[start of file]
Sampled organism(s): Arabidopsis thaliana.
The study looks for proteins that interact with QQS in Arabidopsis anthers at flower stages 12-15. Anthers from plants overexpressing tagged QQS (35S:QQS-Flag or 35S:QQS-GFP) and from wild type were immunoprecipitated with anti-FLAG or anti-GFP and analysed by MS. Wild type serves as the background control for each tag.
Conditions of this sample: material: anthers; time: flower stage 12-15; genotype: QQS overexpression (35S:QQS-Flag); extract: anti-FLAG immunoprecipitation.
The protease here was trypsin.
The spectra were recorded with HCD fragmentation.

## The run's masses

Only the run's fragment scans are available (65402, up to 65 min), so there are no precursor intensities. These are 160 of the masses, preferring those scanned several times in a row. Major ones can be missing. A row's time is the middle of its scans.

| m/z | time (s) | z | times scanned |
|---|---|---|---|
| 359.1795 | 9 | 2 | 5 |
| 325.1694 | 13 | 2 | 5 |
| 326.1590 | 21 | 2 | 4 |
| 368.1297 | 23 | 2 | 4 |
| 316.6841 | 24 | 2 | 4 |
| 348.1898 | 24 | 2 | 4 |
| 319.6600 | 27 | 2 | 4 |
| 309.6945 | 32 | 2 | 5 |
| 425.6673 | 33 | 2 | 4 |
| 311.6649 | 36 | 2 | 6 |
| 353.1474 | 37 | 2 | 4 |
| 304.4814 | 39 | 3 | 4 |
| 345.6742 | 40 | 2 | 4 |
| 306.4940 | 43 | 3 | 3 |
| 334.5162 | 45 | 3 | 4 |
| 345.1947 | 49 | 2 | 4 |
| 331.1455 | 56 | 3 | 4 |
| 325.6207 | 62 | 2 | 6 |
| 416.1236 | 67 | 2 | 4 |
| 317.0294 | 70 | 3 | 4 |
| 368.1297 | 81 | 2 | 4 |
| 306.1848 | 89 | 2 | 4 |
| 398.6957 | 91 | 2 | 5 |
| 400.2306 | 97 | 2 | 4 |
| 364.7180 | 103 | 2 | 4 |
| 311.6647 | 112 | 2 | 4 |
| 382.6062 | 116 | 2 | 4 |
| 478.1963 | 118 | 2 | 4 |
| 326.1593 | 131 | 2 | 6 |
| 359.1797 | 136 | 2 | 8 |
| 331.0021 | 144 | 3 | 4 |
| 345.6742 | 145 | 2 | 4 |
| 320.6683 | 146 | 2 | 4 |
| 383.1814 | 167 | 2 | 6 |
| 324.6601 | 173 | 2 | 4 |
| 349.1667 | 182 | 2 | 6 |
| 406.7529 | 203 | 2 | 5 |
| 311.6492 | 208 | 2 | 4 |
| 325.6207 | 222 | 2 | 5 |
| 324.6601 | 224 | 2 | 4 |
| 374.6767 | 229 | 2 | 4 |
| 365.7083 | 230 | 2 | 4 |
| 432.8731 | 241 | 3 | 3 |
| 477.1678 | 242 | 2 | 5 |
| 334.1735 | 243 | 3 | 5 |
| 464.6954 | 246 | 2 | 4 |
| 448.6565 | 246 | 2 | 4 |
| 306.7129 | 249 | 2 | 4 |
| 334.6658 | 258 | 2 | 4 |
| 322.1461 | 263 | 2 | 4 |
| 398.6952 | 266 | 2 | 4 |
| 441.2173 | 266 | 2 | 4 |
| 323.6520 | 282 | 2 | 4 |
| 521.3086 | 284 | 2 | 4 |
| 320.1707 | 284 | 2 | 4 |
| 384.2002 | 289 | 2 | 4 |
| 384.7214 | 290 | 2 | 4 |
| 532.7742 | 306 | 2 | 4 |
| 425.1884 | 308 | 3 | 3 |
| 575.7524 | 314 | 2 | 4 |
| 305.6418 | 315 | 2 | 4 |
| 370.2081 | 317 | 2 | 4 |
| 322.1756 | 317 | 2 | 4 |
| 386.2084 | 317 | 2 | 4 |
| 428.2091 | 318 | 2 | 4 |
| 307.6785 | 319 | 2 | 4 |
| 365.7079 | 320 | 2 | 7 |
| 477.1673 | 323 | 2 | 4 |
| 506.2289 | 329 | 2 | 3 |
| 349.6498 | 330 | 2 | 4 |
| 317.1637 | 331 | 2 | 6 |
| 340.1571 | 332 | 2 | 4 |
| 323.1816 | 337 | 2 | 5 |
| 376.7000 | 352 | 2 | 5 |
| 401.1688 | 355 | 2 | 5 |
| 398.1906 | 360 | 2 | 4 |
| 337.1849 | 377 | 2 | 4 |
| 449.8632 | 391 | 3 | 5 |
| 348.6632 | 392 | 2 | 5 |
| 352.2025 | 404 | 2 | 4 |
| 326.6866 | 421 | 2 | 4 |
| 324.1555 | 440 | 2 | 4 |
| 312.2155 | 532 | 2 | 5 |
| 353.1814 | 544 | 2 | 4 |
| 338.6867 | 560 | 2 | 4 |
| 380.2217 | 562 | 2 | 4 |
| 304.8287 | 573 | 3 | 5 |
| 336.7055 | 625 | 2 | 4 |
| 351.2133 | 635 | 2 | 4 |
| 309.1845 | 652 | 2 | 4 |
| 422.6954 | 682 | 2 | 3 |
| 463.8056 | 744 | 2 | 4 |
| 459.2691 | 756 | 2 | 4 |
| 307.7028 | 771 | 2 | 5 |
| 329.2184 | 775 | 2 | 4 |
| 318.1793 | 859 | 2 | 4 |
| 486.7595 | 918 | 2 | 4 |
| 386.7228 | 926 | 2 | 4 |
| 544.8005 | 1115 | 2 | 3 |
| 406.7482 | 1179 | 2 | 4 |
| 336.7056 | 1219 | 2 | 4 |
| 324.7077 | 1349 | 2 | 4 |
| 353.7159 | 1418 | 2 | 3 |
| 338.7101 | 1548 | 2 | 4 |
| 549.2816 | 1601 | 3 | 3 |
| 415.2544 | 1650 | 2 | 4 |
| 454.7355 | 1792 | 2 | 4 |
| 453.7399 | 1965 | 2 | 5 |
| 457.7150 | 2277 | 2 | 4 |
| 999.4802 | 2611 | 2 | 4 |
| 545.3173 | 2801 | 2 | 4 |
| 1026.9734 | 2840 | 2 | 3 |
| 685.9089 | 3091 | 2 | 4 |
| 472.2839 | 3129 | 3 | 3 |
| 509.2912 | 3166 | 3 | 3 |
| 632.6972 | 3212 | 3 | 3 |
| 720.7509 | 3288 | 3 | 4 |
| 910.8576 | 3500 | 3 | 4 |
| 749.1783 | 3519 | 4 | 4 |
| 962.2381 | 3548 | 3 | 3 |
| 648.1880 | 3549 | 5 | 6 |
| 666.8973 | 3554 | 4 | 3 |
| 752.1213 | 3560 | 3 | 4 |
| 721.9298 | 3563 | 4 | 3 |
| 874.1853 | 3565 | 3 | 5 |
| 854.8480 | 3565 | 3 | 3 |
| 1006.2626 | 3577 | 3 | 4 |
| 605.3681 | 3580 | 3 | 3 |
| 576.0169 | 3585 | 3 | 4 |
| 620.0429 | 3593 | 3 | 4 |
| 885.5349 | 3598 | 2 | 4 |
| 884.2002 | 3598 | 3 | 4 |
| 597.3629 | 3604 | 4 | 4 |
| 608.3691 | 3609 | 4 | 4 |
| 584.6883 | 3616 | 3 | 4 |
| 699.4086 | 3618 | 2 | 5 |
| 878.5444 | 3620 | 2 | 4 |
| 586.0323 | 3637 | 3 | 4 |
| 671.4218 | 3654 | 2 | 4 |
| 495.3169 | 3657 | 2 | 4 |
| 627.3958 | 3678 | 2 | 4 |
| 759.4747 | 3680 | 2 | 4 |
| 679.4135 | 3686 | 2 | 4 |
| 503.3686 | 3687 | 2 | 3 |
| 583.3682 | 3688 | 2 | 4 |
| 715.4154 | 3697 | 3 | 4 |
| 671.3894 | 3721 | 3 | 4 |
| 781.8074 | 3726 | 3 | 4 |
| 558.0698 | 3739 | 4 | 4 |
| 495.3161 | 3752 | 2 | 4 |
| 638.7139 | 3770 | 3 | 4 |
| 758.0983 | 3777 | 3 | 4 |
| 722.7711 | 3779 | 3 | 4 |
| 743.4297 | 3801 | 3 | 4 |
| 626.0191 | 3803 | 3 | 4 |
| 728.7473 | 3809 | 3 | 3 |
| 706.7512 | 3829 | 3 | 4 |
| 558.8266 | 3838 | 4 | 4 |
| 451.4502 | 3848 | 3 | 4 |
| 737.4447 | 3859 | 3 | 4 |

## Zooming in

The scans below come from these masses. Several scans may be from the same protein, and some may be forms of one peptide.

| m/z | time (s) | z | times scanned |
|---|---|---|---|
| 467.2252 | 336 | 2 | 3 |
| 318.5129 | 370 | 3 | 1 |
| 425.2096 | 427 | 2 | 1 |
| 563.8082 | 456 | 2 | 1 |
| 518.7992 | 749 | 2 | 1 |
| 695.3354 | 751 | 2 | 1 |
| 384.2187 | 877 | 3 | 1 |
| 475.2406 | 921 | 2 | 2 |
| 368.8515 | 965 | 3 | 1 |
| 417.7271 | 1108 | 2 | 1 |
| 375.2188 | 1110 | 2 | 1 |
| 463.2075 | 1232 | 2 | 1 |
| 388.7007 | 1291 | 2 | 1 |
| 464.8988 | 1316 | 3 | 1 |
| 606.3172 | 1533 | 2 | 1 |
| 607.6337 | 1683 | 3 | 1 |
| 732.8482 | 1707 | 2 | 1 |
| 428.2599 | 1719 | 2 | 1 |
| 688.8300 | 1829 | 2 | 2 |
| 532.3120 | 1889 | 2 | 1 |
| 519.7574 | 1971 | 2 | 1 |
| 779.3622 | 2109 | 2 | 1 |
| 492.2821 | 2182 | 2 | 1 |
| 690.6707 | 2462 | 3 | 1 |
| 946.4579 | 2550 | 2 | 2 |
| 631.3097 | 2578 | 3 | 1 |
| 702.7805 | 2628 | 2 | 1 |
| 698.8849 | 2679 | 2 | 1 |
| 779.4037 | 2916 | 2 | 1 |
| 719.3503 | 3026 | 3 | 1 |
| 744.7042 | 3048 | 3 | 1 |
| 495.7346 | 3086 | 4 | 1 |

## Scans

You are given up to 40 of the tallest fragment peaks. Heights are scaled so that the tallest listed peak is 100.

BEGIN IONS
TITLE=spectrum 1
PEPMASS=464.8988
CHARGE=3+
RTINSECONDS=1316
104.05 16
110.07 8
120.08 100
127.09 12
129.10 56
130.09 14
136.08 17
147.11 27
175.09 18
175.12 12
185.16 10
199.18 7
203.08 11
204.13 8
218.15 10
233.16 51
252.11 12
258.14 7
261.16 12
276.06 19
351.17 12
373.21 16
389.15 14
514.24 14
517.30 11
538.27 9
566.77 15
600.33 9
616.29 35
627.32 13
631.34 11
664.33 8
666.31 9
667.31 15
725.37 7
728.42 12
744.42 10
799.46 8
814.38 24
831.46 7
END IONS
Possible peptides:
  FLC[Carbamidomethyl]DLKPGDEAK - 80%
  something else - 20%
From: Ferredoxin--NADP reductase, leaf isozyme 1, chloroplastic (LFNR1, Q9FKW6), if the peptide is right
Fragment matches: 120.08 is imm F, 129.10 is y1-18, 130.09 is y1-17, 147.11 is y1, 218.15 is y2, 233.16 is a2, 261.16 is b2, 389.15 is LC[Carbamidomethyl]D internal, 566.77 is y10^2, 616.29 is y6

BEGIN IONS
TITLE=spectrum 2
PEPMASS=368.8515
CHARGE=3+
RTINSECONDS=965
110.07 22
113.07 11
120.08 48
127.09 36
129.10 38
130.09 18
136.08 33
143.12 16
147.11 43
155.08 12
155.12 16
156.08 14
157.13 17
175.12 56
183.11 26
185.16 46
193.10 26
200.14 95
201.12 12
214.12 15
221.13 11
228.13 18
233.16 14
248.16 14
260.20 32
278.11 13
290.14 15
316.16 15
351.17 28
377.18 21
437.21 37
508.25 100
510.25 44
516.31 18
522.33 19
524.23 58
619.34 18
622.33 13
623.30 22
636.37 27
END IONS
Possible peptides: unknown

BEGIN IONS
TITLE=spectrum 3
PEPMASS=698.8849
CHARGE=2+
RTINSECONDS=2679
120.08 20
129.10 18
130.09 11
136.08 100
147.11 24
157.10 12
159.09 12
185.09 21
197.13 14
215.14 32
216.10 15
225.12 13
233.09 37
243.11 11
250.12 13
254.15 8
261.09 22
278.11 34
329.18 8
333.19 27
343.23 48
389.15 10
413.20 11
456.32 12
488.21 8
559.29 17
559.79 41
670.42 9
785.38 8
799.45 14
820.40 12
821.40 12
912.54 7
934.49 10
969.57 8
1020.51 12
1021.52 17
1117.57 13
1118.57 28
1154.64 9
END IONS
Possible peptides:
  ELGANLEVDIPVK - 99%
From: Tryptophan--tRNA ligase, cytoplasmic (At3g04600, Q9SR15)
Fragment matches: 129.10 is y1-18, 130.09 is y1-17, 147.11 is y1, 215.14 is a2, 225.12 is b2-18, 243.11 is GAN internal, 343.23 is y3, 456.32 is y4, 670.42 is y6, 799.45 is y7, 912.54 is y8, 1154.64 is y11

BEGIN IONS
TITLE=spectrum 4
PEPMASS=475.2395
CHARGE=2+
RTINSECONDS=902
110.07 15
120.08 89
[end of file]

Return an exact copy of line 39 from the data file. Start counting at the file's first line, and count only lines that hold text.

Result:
| 359.1797 | 136 | 2 | 8 |